The graves are on private property marked with “No Trespassing” signs so be sure to get permission before visiting.
A well-preserved historic gem, the Sturrock Cemetery hides in a hushed clearing of southern yellow pines in East Texas. This little cemetery sits on the outskirts of a faded town (population 100) and at the end of an unmarked dirt road. It is out of cellphone range and sight of power lines, which only contributes to the sense that the cemetery is out of another era.
The Sturrock family emigrated from Scotland in the 1830s, settling in Texas and opening several mills and a cotton gin. The first death was the matriarch, Cynthia Frisby Sturrock, who was buried on the family’s land by the Neches River in 1853. Her grave marker, a neatly stacked pile of sandstone slabs, was a distinct imitation of ancient Scottish cairns.
Other Sturrocks would follow, each buried in the family cemetery beneath a sandstone cairn. Cutting, transporting, and arranging the heavy rocks would have only been marginally easier using Civil War-era tools rather than Bronze Age ones. The Sturrocks took their technique with them to their graves, and now we can only guess at how they built these low-slung crypts.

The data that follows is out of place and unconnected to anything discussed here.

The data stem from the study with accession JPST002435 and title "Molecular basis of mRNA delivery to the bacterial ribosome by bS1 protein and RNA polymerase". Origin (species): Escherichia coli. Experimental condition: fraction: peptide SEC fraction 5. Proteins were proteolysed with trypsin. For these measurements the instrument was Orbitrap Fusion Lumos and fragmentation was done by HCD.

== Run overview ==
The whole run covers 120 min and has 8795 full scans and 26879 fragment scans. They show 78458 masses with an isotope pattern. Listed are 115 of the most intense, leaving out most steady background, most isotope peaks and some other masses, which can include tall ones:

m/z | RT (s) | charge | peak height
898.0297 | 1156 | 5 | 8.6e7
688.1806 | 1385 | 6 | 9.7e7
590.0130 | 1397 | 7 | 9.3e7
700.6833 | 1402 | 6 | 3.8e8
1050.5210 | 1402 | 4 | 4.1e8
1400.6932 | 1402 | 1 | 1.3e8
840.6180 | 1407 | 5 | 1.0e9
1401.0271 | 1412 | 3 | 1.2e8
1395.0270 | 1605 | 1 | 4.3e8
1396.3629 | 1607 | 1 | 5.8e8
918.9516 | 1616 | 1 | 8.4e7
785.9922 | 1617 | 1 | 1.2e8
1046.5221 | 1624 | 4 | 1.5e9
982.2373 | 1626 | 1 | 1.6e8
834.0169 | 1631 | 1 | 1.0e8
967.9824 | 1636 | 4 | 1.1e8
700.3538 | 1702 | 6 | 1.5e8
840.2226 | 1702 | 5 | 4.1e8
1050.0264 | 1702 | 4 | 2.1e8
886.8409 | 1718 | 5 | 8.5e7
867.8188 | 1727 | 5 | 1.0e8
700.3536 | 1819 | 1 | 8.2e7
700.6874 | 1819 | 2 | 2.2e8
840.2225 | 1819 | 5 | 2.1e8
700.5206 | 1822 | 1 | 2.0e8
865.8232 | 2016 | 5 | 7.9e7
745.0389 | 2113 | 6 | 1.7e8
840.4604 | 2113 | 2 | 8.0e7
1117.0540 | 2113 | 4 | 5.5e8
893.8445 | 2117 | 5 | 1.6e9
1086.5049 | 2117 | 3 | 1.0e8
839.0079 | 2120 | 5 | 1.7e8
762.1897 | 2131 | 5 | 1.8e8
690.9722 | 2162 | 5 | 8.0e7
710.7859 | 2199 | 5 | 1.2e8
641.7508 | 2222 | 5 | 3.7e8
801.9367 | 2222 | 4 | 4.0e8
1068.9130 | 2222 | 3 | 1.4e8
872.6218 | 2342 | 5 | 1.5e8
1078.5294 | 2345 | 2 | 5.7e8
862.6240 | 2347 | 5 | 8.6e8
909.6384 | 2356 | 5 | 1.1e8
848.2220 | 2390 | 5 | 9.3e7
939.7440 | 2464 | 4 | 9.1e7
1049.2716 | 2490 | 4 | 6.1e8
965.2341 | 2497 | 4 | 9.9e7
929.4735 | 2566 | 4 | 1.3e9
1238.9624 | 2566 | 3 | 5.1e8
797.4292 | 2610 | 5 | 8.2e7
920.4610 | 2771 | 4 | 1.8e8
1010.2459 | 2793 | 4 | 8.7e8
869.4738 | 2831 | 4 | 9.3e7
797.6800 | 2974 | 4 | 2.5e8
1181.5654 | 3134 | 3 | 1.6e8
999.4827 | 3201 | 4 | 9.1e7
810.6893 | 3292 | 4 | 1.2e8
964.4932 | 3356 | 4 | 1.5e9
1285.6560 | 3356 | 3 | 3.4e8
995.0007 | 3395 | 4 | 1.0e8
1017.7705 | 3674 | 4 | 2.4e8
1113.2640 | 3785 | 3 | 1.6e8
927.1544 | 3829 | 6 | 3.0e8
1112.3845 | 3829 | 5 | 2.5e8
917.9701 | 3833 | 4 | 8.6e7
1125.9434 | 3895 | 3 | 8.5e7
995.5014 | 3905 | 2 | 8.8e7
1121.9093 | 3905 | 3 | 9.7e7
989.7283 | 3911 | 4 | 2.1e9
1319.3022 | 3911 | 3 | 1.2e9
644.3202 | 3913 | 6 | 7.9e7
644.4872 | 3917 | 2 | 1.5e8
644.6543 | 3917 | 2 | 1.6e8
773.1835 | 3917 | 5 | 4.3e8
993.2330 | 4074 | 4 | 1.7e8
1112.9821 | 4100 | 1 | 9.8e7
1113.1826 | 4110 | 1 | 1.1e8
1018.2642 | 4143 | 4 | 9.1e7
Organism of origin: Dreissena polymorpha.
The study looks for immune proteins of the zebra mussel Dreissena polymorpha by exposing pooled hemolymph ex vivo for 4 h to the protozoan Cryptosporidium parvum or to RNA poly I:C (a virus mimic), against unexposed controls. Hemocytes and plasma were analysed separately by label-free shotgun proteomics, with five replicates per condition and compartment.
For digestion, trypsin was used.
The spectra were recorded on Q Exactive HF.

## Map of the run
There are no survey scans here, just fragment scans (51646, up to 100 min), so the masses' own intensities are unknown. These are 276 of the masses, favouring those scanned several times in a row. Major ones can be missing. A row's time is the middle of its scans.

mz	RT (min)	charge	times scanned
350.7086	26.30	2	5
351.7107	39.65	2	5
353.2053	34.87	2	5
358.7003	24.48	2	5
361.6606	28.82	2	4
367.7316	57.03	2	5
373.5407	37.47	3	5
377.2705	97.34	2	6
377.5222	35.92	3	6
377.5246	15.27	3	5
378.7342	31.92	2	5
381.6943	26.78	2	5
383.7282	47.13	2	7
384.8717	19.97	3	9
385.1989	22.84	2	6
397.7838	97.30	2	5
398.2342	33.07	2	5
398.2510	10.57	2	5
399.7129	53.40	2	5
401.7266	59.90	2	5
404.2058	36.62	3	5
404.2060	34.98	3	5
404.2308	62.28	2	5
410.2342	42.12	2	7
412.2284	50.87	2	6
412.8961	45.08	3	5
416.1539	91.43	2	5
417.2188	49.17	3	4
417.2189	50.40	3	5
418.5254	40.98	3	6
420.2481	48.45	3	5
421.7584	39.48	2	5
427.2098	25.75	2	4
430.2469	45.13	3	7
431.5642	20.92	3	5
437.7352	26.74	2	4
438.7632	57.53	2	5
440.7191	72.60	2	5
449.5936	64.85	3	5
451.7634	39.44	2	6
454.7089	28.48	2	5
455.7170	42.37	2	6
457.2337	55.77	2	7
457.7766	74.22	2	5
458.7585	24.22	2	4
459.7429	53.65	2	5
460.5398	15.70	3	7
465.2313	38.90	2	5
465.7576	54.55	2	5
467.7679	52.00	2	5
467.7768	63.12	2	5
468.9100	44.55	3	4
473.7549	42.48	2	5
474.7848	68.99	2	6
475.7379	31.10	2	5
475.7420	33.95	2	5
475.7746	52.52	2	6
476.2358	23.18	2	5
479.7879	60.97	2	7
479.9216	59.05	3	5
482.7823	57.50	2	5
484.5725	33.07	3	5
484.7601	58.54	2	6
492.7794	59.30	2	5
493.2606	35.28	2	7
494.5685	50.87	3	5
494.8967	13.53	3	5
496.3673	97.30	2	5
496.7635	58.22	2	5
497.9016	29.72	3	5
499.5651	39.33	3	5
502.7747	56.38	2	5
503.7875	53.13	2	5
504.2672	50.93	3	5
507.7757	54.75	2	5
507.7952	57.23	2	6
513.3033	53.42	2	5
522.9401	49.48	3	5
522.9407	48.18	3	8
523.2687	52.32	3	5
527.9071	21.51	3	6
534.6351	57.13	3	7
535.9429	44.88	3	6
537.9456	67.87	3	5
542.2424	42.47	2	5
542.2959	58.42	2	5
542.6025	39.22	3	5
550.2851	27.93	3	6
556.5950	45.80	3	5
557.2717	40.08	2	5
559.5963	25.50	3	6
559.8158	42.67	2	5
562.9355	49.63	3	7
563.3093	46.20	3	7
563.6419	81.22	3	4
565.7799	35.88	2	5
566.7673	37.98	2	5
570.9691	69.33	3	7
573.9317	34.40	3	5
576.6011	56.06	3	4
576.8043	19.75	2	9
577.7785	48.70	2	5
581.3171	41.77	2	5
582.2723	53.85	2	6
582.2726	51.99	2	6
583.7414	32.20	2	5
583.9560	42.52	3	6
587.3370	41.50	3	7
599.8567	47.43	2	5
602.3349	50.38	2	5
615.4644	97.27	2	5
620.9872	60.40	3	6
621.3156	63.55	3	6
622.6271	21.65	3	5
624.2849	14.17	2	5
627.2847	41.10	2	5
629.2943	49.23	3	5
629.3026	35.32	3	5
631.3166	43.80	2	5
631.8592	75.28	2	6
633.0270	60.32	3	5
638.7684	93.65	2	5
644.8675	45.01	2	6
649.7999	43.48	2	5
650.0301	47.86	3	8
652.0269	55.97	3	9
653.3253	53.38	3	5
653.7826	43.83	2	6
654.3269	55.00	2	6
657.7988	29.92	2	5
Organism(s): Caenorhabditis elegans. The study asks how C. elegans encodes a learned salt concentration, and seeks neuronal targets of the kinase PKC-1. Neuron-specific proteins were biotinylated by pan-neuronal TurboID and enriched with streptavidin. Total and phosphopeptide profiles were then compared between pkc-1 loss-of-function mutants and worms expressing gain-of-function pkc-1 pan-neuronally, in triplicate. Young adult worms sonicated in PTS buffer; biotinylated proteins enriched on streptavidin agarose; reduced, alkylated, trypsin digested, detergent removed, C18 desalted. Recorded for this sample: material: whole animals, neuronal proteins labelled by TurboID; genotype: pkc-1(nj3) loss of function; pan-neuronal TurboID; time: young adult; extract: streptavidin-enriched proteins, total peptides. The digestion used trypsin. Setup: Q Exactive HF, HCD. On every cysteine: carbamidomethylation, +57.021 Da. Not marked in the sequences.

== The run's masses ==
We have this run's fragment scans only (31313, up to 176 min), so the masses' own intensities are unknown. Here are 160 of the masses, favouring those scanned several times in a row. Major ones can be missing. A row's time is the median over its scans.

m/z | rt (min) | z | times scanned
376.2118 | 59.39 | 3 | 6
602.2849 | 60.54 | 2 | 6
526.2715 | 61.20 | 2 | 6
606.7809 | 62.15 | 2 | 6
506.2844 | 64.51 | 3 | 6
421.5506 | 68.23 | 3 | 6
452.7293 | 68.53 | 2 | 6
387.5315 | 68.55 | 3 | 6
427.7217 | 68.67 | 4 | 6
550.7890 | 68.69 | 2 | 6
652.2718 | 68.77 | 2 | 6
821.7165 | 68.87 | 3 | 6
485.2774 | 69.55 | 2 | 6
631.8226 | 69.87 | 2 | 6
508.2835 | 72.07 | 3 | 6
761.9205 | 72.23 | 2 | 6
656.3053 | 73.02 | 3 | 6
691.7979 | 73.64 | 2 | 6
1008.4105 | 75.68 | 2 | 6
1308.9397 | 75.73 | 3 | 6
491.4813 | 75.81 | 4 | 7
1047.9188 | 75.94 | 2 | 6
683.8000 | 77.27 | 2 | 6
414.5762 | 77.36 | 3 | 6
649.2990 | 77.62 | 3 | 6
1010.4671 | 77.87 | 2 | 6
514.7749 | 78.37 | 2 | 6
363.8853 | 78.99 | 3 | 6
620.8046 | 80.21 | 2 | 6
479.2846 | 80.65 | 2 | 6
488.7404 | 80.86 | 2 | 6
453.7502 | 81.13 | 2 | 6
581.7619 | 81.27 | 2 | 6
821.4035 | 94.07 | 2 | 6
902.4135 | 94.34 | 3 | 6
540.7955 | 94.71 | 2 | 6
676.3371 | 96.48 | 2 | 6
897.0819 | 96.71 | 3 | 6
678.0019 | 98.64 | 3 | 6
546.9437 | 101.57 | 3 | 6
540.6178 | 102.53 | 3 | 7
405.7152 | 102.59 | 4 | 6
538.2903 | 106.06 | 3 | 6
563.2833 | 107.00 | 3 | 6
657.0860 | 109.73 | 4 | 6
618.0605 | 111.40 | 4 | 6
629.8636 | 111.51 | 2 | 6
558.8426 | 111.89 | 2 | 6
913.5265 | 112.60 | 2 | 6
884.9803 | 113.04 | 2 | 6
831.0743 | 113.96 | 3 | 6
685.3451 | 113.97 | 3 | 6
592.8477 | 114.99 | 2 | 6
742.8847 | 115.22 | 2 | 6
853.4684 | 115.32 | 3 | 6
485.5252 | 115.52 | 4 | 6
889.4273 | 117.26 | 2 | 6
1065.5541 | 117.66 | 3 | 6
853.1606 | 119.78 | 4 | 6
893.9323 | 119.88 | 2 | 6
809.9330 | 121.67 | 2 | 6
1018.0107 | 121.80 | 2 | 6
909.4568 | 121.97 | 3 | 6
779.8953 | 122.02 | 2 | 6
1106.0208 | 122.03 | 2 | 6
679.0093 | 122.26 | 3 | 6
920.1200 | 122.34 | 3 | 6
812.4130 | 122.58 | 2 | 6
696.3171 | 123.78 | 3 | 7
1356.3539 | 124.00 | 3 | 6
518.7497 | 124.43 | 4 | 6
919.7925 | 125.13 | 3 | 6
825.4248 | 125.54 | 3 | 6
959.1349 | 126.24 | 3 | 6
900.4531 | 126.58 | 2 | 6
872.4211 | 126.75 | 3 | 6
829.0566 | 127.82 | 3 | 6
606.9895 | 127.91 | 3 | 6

Many of the Sturrock family burials were the result of war. Confederate soldiers were laid to rest in this land, and so were East Texas sons who fought and died during World War I. One grave stands apart from the rest: A single slave is buried along the fence line, separated from the other plots by several yards, a lush carpet of wood ferns, and a racial divide. His marker reads simply, “Ned Gregory, Negro slave of Homer J.W. Gregory.”
Apart from the remarkable cairn gravestones, there are a few standard headstones. Like Ned Gregory’s, they are similarly plainspoken: “Citizen of the Republic of Texas” and “Mrs. Abernathy, Died 1850s.” The doll-sized gravestones of newborns tell a timeless tale of plaintive sorrow and hardship.